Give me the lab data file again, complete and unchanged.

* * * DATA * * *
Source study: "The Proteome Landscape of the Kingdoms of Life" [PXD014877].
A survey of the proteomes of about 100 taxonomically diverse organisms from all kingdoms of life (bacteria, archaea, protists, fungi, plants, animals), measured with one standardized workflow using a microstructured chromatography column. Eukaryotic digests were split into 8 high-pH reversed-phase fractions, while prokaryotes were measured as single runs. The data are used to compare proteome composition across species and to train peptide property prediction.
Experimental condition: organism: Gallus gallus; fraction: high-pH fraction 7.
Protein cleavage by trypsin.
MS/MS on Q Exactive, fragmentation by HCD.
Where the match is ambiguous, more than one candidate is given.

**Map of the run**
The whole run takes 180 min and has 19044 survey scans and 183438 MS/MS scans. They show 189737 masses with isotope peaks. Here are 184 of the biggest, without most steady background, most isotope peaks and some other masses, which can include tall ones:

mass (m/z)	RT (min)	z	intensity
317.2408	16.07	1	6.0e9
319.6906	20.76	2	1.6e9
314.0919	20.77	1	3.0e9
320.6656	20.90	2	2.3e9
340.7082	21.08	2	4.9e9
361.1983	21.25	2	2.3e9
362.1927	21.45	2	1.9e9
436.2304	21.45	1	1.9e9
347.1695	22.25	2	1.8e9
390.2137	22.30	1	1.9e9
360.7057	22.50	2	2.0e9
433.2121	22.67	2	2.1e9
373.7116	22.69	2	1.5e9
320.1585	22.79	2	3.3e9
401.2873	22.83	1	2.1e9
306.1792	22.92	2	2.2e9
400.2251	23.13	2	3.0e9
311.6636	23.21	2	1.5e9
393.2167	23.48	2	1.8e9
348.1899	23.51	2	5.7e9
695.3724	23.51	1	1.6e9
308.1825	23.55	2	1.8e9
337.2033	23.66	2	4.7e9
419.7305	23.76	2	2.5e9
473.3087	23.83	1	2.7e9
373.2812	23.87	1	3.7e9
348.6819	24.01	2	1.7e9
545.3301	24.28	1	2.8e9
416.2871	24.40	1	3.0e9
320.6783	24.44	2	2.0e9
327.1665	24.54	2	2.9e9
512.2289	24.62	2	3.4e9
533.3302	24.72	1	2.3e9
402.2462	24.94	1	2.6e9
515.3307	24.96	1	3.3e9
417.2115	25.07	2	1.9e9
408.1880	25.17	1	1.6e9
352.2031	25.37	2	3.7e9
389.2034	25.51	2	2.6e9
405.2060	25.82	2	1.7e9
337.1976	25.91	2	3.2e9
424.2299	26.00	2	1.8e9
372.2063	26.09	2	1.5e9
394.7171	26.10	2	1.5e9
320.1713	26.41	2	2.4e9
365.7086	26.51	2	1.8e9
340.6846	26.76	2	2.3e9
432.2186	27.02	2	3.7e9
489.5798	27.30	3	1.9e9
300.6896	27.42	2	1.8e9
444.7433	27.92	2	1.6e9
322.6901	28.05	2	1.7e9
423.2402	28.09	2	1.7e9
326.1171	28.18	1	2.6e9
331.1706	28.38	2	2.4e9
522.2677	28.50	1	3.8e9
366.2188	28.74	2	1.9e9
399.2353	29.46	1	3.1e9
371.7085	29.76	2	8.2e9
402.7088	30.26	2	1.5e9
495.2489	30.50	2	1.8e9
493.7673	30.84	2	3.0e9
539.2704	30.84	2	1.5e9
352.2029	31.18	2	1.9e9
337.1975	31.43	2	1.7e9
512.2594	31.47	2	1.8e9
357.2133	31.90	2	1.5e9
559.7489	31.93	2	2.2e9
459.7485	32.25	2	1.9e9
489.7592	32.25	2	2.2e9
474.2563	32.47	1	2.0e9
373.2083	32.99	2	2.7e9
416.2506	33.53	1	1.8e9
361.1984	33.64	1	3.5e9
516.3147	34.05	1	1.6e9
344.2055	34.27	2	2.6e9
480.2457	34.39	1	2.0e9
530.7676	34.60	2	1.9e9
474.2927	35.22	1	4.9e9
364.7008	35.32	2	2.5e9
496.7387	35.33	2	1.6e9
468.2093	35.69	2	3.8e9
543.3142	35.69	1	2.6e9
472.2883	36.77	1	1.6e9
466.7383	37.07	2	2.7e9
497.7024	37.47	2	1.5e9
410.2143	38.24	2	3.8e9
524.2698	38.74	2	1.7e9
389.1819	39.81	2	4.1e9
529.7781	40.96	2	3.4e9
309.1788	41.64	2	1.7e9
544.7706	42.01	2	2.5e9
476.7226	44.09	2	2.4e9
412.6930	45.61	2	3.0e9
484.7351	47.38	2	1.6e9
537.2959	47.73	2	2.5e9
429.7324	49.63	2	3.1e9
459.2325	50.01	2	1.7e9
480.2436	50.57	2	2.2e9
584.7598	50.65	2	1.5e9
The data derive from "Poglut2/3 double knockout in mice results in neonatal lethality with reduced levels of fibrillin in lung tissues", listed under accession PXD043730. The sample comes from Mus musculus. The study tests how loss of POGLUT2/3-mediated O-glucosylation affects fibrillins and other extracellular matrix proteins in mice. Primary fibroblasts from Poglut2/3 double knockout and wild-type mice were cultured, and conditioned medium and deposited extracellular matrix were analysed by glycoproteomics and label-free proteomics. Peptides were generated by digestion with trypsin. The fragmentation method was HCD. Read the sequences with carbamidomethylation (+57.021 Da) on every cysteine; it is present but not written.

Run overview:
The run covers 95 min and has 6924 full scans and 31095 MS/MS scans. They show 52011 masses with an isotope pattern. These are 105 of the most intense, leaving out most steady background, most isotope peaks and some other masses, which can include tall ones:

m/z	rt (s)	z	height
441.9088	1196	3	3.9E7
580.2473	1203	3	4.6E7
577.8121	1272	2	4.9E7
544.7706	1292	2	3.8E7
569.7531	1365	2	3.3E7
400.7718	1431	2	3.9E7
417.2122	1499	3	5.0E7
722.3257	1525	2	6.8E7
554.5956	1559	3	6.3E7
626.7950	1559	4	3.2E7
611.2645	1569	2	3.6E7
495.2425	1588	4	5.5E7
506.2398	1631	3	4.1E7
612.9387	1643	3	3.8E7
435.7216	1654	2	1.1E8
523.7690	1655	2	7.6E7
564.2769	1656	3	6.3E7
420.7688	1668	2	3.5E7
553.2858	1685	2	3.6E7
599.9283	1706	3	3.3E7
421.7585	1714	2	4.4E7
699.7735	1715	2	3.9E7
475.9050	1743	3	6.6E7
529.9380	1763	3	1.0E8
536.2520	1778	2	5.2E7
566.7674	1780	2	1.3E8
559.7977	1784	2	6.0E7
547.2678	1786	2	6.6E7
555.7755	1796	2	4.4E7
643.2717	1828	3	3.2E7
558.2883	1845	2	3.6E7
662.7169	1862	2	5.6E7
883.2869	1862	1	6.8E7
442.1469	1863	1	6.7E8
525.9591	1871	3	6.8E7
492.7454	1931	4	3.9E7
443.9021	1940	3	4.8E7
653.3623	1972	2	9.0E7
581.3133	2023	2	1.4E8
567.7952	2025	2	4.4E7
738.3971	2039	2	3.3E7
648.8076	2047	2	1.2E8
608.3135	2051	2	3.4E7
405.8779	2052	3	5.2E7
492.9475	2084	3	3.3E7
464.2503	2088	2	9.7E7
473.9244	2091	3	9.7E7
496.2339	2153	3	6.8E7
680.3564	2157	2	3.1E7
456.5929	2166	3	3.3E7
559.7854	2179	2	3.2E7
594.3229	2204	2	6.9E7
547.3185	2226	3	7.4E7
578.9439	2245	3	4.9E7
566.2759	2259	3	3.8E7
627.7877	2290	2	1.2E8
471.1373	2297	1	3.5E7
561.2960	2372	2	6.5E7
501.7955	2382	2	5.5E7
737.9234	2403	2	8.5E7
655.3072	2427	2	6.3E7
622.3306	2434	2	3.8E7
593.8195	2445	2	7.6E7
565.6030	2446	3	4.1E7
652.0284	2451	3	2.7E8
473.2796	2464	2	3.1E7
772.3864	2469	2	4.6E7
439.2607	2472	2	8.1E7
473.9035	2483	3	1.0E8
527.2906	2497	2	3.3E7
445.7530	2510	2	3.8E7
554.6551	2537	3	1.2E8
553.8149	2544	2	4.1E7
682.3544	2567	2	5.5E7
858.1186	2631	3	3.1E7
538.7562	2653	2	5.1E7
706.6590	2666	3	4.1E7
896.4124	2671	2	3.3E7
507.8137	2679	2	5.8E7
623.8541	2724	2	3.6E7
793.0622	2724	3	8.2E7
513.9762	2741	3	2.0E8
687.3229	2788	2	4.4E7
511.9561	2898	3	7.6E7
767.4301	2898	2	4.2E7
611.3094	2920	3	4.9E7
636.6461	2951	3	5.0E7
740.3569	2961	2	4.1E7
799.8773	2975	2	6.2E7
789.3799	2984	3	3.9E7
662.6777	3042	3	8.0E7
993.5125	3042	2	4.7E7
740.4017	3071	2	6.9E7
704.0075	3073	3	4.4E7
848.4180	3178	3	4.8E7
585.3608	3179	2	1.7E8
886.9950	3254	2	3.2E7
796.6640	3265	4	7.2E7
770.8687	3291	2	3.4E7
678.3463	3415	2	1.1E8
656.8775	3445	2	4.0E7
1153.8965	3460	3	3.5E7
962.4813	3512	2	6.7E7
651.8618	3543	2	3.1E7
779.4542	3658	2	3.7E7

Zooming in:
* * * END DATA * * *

Source study: "The Proteome Landscape of the Kingdoms of Life" [PXD014877].
A survey of the proteomes of about 100 taxonomically diverse organisms from all kingdoms of life (bacteria, archaea, protists, fungi, plants, animals), measured with one standardized workflow using a microstructured chromatography column. Eukaryotic digests were split into 8 high-pH reversed-phase fractions, while prokaryotes were measured as single runs. The data are used to compare proteome composition across species and to train peptide property prediction.
Experimental condition: organism: Gallus gallus; fraction: high-pH fraction 7.
Protein cleavage by trypsin.
MS/MS on Q Exactive, fragmentation by HCD.
Where the match is ambiguous, more than one candidate is given.

**Map of the run**
The whole run takes 180 min and has 19044 survey scans and 183438 MS/MS scans. They show 189737 masses with isotope peaks. Here are 184 of the biggest, without most steady background, most isotope peaks and some other masses, which can include tall ones:

mass (m/z)	RT (min)	z	intensity
317.2408	16.07	1	6.0e9
319.6906	20.76	2	1.6e9
314.0919	20.77	1	3.0e9
320.6656	20.90	2	2.3e9
340.7082	21.08	2	4.9e9
361.1983	21.25	2	2.3e9
362.1927	21.45	2	1.9e9
436.2304	21.45	1	1.9e9
347.1695	22.25	2	1.8e9
390.2137	22.30	1	1.9e9
360.7057	22.50	2	2.0e9
433.2121	22.67	2	2.1e9
373.7116	22.69	2	1.5e9
320.1585	22.79	2	3.3e9
401.2873	22.83	1	2.1e9
306.1792	22.92	2	2.2e9
400.2251	23.13	2	3.0e9
311.6636	23.21	2	1.5e9
393.2167	23.48	2	1.8e9
348.1899	23.51	2	5.7e9
695.3724	23.51	1	1.6e9
308.1825	23.55	2	1.8e9
337.2033	23.66	2	4.7e9
419.7305	23.76	2	2.5e9
473.3087	23.83	1	2.7e9
373.2812	23.87	1	3.7e9
348.6819	24.01	2	1.7e9
545.3301	24.28	1	2.8e9
416.2871	24.40	1	3.0e9
320.6783	24.44	2	2.0e9
327.1665	24.54	2	2.9e9
512.2289	24.62	2	3.4e9
533.3302	24.72	1	2.3e9
402.2462	24.94	1	2.6e9
515.3307	24.96	1	3.3e9
417.2115	25.07	2	1.9e9
408.1880	25.17	1	1.6e9
352.2031	25.37	2	3.7e9
389.2034	25.51	2	2.6e9
405.2060	25.82	2	1.7e9
337.1976	25.91	2	3.2e9
424.2299	26.00	2	1.8e9
372.2063	26.09	2	1.5e9
394.7171	26.10	2	1.5e9
320.1713	26.41	2	2.4e9
365.7086	26.51	2	1.8e9
340.6846	26.76	2	2.3e9
432.2186	27.02	2	3.7e9
489.5798	27.30	3	1.9e9
300.6896	27.42	2	1.8e9
444.7433	27.92	2	1.6e9
322.6901	28.05	2	1.7e9
423.2402	28.09	2	1.7e9
326.1171	28.18	1	2.6e9
331.1706	28.38	2	2.4e9
522.2677	28.50	1	3.8e9
366.2188	28.74	2	1.9e9
399.2353	29.46	1	3.1e9
371.7085	29.76	2	8.2e9
402.7088	30.26	2	1.5e9
495.2489	30.50	2	1.8e9
493.7673	30.84	2	3.0e9
539.2704	30.84	2	1.5e9
352.2029	31.18	2	1.9e9
337.1975	31.43	2	1.7e9
512.2594	31.47	2	1.8e9
357.2133	31.90	2	1.5e9
559.7489	31.93	2	2.2e9
459.7485	32.25	2	1.9e9
489.7592	32.25	2	2.2e9
474.2563	32.47	1	2.0e9
373.2083	32.99	2	2.7e9
416.2506	33.53	1	1.8e9
361.1984	33.64	1	3.5e9
516.3147	34.05	1	1.6e9
344.2055	34.27	2	2.6e9
480.2457	34.39	1	2.0e9
530.7676	34.60	2	1.9e9
474.2927	35.22	1	4.9e9
364.7008	35.32	2	2.5e9
496.7387	35.33	2	1.6e9
468.2093	35.69	2	3.8e9
543.3142	35.69	1	2.6e9
472.2883	36.77	1	1.6e9
466.7383	37.07	2	2.7e9
497.7024	37.47	2	1.5e9
410.2143	38.24	2	3.8e9
524.2698	38.74	2	1.7e9
389.1819	39.81	2	4.1e9
529.7781	40.96	2	3.4e9
309.1788	41.64	2	1.7e9
544.7706	42.01	2	2.5e9
476.7226	44.09	2	2.4e9
412.6930	45.61	2	3.0e9
484.7351	47.38	2	1.6e9
537.2959	47.73	2	2.5e9
429.7324	49.63	2	3.1e9
459.2325	50.01	2	1.7e9
480.2436	50.57	2	2.2e9
584.7598	50.65	2	1.5e9
The data derive from "Poglut2/3 double knockout in mice results in neonatal lethality with reduced levels of fibrillin in lung tissues", listed under accession PXD043730. The sample comes from Mus musculus. The study tests how loss of POGLUT2/3-mediated O-glucosylation affects fibrillins and other extracellular matrix proteins in mice. Primary fibroblasts from Poglut2/3 double knockout and wild-type mice were cultured, and conditioned medium and deposited extracellular matrix were analysed by glycoproteomics and label-free proteomics. Peptides were generated by digestion with trypsin. The fragmentation method was HCD. Read the sequences with carbamidomethylation (+57.021 Da) on every cysteine; it is present but not written.

Run overview:
The run covers 95 min and has 6924 full scans and 31095 MS/MS scans. They show 52011 masses with an isotope pattern. These are 105 of the most intense, leaving out most steady background, most isotope peaks and some other masses, which can include tall ones:

m/z	rt (s)	z	height
441.9088	1196	3	3.9E7
580.2473	1203	3	4.6E7
577.8121	1272	2	4.9E7
544.7706	1292	2	3.8E7
569.7531	1365	2	3.3E7
400.7718	1431	2	3.9E7
417.2122	1499	3	5.0E7
722.3257	1525	2	6.8E7
554.5956	1559	3	6.3E7
626.7950	1559	4	3.2E7
611.2645	1569	2	3.6E7
495.2425	1588	4	5.5E7
506.2398	1631	3	4.1E7
612.9387	1643	3	3.8E7
435.7216	1654	2	1.1E8
523.7690	1655	2	7.6E7
564.2769	1656	3	6.3E7
420.7688	1668	2	3.5E7
553.2858	1685	2	3.6E7
599.9283	1706	3	3.3E7
421.7585	1714	2	4.4E7
699.7735	1715	2	3.9E7
475.9050	1743	3	6.6E7
529.9380	1763	3	1.0E8
536.2520	1778	2	5.2E7
566.7674	1780	2	1.3E8
559.7977	1784	2	6.0E7
547.2678	1786	2	6.6E7
555.7755	1796	2	4.4E7
643.2717	1828	3	3.2E7
558.2883	1845	2	3.6E7
662.7169	1862	2	5.6E7
883.2869	1862	1	6.8E7
442.1469	1863	1	6.7E8
525.9591	1871	3	6.8E7
492.7454	1931	4	3.9E7
443.9021	1940	3	4.8E7
653.3623	1972	2	9.0E7
581.3133	2023	2	1.4E8
567.7952	2025	2	4.4E7
738.3971	2039	2	3.3E7
648.8076	2047	2	1.2E8
608.3135	2051	2	3.4E7
405.8779	2052	3	5.2E7
492.9475	2084	3	3.3E7
464.2503	2088	2	9.7E7
473.9244	2091	3	9.7E7
496.2339	2153	3	6.8E7
680.3564	2157	2	3.1E7
456.5929	2166	3	3.3E7
559.7854	2179	2	3.2E7
594.3229	2204	2	6.9E7
547.3185	2226	3	7.4E7
578.9439	2245	3	4.9E7
566.2759	2259	3	3.8E7
627.7877	2290	2	1.2E8
471.1373	2297	1	3.5E7
561.2960	2372	2	6.5E7
501.7955	2382	2	5.5E7
737.9234	2403	2	8.5E7
655.3072	2427	2	6.3E7
622.3306	2434	2	3.8E7
593.8195	2445	2	7.6E7
565.6030	2446	3	4.1E7
652.0284	2451	3	2.7E8
473.2796	2464	2	3.1E7
772.3864	2469	2	4.6E7
439.2607	2472	2	8.1E7
473.9035	2483	3	1.0E8
527.2906	2497	2	3.3E7
445.7530	2510	2	3.8E7
554.6551	2537	3	1.2E8
553.8149	2544	2	4.1E7
682.3544	2567	2	5.5E7
858.1186	2631	3	3.1E7
538.7562	2653	2	5.1E7
706.6590	2666	3	4.1E7
896.4124	2671	2	3.3E7
507.8137	2679	2	5.8E7
623.8541	2724	2	3.6E7
793.0622	2724	3	8.2E7
513.9762	2741	3	2.0E8
687.3229	2788	2	4.4E7
511.9561	2898	3	7.6E7
767.4301	2898	2	4.2E7
611.3094	2920	3	4.9E7
636.6461	2951	3	5.0E7
740.3569	2961	2	4.1E7
799.8773	2975	2	6.2E7
789.3799	2984	3	3.9E7
662.6777	3042	3	8.0E7
993.5125	3042	2	4.7E7
740.4017	3071	2	6.9E7
704.0075	3073	3	4.4E7
848.4180	3178	3	4.8E7
585.3608	3179	2	1.7E8
886.9950	3254	2	3.2E7
796.6640	3265	4	7.2E7
770.8687	3291	2	3.4E7
678.3463	3415	2	1.1E8
656.8775	3445	2	4.0E7
1153.8965	3460	3	3.5E7
962.4813	3512	2	6.7E7
651.8618	3543	2	3.1E7
779.4542	3658	2	3.7E7

Zooming in: